Once we shot the cloud formation, it was off again to Twist, Arkansas. Twist is what’s left of theTwist Plantation, an agricultural venture of the past. Twist was a typical company town. The company owned everything. It was well organized with courts, a jail, a water system and a company store.

tree tunnel in Twist, Arkansas

Twist is not a big town, but is has a giant, world-class tree-tunnel. Way, way, cool

Dan Douglas, a resident of Twist and an employee of the current operators was congenial and filled me in with Twist information. As I was shooting, I could hear birds singing a whippoorwill-like chant in the background. Turns out, according to Dan, I was listening to the industrial strength cooing of Ring-Necked Doves, a species he says is unique to the immediate area.

How Lucille got her name

Virtually any blues fan knows blues legend BB King has always named his current Gibson guitar Lucille. I have often wondered why. Although I have not lost any sleep over it, I was glad to know the answer. I found it in Twist.

How BB King named Lucille

Thanks to the good folks of Twist, now we know.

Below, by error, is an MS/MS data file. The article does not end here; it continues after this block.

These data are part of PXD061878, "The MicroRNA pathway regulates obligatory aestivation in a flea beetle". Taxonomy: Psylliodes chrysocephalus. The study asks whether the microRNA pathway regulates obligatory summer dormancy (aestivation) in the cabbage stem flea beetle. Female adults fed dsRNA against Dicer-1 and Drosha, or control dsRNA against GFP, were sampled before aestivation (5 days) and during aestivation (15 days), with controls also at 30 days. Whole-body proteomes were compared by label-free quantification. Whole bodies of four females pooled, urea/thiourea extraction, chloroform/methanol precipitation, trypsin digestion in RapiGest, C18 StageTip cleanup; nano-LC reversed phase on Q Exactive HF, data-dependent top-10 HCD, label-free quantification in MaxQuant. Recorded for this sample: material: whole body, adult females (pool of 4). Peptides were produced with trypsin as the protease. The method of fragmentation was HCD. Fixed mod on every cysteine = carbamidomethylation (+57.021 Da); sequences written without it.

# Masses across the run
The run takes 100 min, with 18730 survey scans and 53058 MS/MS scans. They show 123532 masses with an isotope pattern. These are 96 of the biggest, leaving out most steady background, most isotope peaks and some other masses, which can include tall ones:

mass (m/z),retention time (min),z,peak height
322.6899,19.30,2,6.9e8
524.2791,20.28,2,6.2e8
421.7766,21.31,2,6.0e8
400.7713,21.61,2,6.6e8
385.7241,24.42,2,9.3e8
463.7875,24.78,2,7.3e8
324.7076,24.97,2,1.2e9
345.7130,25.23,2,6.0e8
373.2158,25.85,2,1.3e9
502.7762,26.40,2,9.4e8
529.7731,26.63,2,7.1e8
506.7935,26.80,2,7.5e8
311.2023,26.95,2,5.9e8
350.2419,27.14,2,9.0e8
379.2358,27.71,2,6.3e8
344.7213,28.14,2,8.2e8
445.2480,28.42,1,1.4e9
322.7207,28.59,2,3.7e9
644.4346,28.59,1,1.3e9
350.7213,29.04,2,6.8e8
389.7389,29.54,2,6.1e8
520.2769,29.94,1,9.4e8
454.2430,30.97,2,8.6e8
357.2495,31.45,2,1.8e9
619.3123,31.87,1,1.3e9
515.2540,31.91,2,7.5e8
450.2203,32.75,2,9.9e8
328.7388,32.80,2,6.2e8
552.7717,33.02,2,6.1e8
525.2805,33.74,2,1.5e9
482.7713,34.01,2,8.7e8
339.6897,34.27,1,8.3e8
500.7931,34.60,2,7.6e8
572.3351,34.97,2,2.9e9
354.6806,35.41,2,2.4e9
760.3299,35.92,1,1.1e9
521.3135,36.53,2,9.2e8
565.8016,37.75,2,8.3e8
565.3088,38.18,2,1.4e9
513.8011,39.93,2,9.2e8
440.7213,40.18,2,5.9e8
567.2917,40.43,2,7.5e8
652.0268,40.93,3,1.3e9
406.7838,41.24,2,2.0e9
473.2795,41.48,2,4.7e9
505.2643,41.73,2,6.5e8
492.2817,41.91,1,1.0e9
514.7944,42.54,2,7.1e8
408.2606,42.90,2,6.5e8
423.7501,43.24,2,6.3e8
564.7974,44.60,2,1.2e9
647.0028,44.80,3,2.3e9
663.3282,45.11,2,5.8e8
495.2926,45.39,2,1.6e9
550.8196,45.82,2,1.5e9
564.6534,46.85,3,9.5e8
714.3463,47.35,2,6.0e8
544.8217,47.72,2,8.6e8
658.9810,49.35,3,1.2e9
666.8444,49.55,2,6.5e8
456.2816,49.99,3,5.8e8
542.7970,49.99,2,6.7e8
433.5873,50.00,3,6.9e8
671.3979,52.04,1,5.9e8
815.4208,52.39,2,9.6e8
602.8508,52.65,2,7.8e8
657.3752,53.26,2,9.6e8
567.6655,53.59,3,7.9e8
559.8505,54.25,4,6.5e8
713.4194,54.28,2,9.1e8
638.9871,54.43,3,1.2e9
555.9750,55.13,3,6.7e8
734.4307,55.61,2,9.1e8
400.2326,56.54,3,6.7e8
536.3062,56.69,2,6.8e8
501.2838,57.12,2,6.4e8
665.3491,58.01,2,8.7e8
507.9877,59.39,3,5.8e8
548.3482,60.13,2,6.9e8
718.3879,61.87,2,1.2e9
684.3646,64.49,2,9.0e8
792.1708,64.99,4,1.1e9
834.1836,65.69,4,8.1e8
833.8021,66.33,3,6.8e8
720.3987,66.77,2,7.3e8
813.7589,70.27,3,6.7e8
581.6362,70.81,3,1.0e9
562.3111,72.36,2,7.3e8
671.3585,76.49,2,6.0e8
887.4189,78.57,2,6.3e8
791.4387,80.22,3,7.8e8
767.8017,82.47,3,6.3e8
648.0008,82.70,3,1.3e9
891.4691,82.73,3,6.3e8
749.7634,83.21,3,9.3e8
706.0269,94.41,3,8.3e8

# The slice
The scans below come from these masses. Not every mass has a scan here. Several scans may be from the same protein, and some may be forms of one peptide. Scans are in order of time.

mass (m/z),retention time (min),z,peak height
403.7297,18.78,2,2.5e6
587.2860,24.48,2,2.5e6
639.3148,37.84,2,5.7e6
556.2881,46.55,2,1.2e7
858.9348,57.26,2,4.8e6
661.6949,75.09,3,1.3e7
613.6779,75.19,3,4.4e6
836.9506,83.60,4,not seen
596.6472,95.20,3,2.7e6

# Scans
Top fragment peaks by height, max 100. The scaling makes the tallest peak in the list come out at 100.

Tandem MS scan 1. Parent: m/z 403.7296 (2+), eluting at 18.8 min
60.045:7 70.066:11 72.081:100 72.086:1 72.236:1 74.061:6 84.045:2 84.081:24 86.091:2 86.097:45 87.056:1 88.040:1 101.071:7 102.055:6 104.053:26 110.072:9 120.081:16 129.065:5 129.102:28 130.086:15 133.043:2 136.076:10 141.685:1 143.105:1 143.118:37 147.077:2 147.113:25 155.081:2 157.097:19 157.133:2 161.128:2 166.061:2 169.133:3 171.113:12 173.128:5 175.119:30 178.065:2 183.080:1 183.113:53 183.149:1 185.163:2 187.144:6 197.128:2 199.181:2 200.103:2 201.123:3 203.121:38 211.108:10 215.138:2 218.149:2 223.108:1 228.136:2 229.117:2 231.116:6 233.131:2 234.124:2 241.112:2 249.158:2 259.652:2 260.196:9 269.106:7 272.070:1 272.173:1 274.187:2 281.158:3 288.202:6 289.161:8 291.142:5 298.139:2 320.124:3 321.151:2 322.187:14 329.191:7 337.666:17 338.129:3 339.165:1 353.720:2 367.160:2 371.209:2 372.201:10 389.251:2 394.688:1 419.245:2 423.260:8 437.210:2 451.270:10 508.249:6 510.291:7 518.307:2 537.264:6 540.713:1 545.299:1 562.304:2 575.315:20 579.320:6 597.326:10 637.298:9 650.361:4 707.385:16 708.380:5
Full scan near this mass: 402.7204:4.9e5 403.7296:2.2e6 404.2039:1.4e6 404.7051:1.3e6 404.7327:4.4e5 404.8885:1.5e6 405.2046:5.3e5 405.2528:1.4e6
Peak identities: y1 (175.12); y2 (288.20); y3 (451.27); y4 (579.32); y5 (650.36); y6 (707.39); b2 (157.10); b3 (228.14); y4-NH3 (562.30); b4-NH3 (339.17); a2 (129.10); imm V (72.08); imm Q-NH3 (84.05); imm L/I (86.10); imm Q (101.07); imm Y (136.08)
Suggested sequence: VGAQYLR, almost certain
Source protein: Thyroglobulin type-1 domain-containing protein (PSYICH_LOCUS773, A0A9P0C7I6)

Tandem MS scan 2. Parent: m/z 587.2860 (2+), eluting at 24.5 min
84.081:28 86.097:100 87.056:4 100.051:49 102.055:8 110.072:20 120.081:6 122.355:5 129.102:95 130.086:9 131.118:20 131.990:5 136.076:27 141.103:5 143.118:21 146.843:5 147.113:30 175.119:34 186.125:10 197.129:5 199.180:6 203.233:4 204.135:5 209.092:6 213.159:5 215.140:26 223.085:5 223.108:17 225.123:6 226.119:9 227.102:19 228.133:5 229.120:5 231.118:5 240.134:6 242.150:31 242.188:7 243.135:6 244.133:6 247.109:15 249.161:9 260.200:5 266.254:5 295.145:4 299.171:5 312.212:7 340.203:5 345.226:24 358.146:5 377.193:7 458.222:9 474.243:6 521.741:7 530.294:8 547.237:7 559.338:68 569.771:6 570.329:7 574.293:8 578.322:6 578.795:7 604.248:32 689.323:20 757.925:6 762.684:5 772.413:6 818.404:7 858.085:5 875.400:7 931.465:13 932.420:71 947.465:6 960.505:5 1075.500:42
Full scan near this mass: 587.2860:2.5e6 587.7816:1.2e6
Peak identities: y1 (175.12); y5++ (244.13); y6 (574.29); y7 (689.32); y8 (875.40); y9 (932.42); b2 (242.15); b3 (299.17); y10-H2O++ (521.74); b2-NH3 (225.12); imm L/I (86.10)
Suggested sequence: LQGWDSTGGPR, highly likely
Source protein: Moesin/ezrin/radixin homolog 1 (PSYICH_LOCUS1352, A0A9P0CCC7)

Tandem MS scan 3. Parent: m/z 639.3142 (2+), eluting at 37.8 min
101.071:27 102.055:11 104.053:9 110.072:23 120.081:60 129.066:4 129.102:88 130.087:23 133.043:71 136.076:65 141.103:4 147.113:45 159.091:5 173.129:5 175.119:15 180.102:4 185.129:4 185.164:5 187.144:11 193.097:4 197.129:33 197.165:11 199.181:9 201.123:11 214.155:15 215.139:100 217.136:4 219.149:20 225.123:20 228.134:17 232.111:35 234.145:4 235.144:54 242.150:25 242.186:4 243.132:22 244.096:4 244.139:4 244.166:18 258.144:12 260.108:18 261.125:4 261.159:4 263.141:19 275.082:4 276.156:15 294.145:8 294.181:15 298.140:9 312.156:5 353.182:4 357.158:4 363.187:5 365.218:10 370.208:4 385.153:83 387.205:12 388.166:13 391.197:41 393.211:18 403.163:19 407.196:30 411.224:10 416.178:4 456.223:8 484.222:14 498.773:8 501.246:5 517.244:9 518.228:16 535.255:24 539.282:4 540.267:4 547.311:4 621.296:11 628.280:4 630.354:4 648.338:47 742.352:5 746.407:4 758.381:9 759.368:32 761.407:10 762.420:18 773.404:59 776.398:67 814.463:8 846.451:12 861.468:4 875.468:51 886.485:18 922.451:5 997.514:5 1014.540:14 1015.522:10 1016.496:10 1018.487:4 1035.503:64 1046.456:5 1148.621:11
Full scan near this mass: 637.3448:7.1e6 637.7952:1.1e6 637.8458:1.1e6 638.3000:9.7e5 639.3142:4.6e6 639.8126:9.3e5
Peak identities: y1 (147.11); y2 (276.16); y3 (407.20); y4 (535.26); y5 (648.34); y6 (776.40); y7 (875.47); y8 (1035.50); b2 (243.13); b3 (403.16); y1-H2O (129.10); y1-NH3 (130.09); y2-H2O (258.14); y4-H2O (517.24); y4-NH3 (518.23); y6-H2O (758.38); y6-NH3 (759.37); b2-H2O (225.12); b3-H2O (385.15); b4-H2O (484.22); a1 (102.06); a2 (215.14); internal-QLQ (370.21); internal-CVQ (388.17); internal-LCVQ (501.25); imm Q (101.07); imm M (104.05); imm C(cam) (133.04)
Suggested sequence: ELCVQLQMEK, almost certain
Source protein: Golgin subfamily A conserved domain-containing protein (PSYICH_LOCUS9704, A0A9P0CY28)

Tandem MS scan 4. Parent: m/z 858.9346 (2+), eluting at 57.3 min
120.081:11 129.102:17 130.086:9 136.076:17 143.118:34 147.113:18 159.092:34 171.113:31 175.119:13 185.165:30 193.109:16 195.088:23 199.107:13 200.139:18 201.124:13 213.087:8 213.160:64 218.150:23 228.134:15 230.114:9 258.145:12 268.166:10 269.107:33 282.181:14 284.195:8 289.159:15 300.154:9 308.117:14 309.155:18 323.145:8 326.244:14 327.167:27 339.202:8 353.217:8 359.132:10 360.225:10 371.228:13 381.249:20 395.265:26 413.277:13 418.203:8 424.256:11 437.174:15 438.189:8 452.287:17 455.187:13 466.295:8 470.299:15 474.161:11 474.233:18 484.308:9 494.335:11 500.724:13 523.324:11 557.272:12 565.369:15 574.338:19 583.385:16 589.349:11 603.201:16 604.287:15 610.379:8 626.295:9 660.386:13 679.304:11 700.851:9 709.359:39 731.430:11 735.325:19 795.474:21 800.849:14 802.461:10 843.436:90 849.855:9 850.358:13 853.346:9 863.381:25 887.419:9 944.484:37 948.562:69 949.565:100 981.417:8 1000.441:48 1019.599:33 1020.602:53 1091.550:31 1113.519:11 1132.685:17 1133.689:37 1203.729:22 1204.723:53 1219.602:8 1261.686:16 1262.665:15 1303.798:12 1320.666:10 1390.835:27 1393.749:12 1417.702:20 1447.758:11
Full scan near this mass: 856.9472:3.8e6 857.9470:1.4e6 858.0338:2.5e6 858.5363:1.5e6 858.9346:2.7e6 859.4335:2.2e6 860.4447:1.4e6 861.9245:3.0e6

Mind you, this odyssey of the unusual is happening in the waning hours of the trip. I had begun to think there would not be much out of the ordinary that would go home on my camera cards. Wrong again.

ivy covered barn

Moving right along after we left Twist on Highway 42, the next surprise was the barn being eaten by ivy. There’s got to be a building in there somewhere.

Earlier in the day

Earlier in the day, heading north on US 79 from home-base in Pine Bluff, Arkansas,  we stopped in Wabbaseka and long overdue, shot the Wabbaseka United Methodist Church. The building is listed on the National Register of Historic Places.

Wabbaseka United Methodist Church

While just about everything else in Wabbaseka has suffered a fate all to common in small rural agricultural communities in the nation, the Wabbaseka United Methodist Church is a pristine premises. Call it Divine Intervention if you will, but I’m betting sweat equity is more apt.

Further north past Clarendon on the way to Forrest City, we found a substantial flag waving at what appeared to be a farm headquarters. I decided if it was worth flying, it was worth shooting.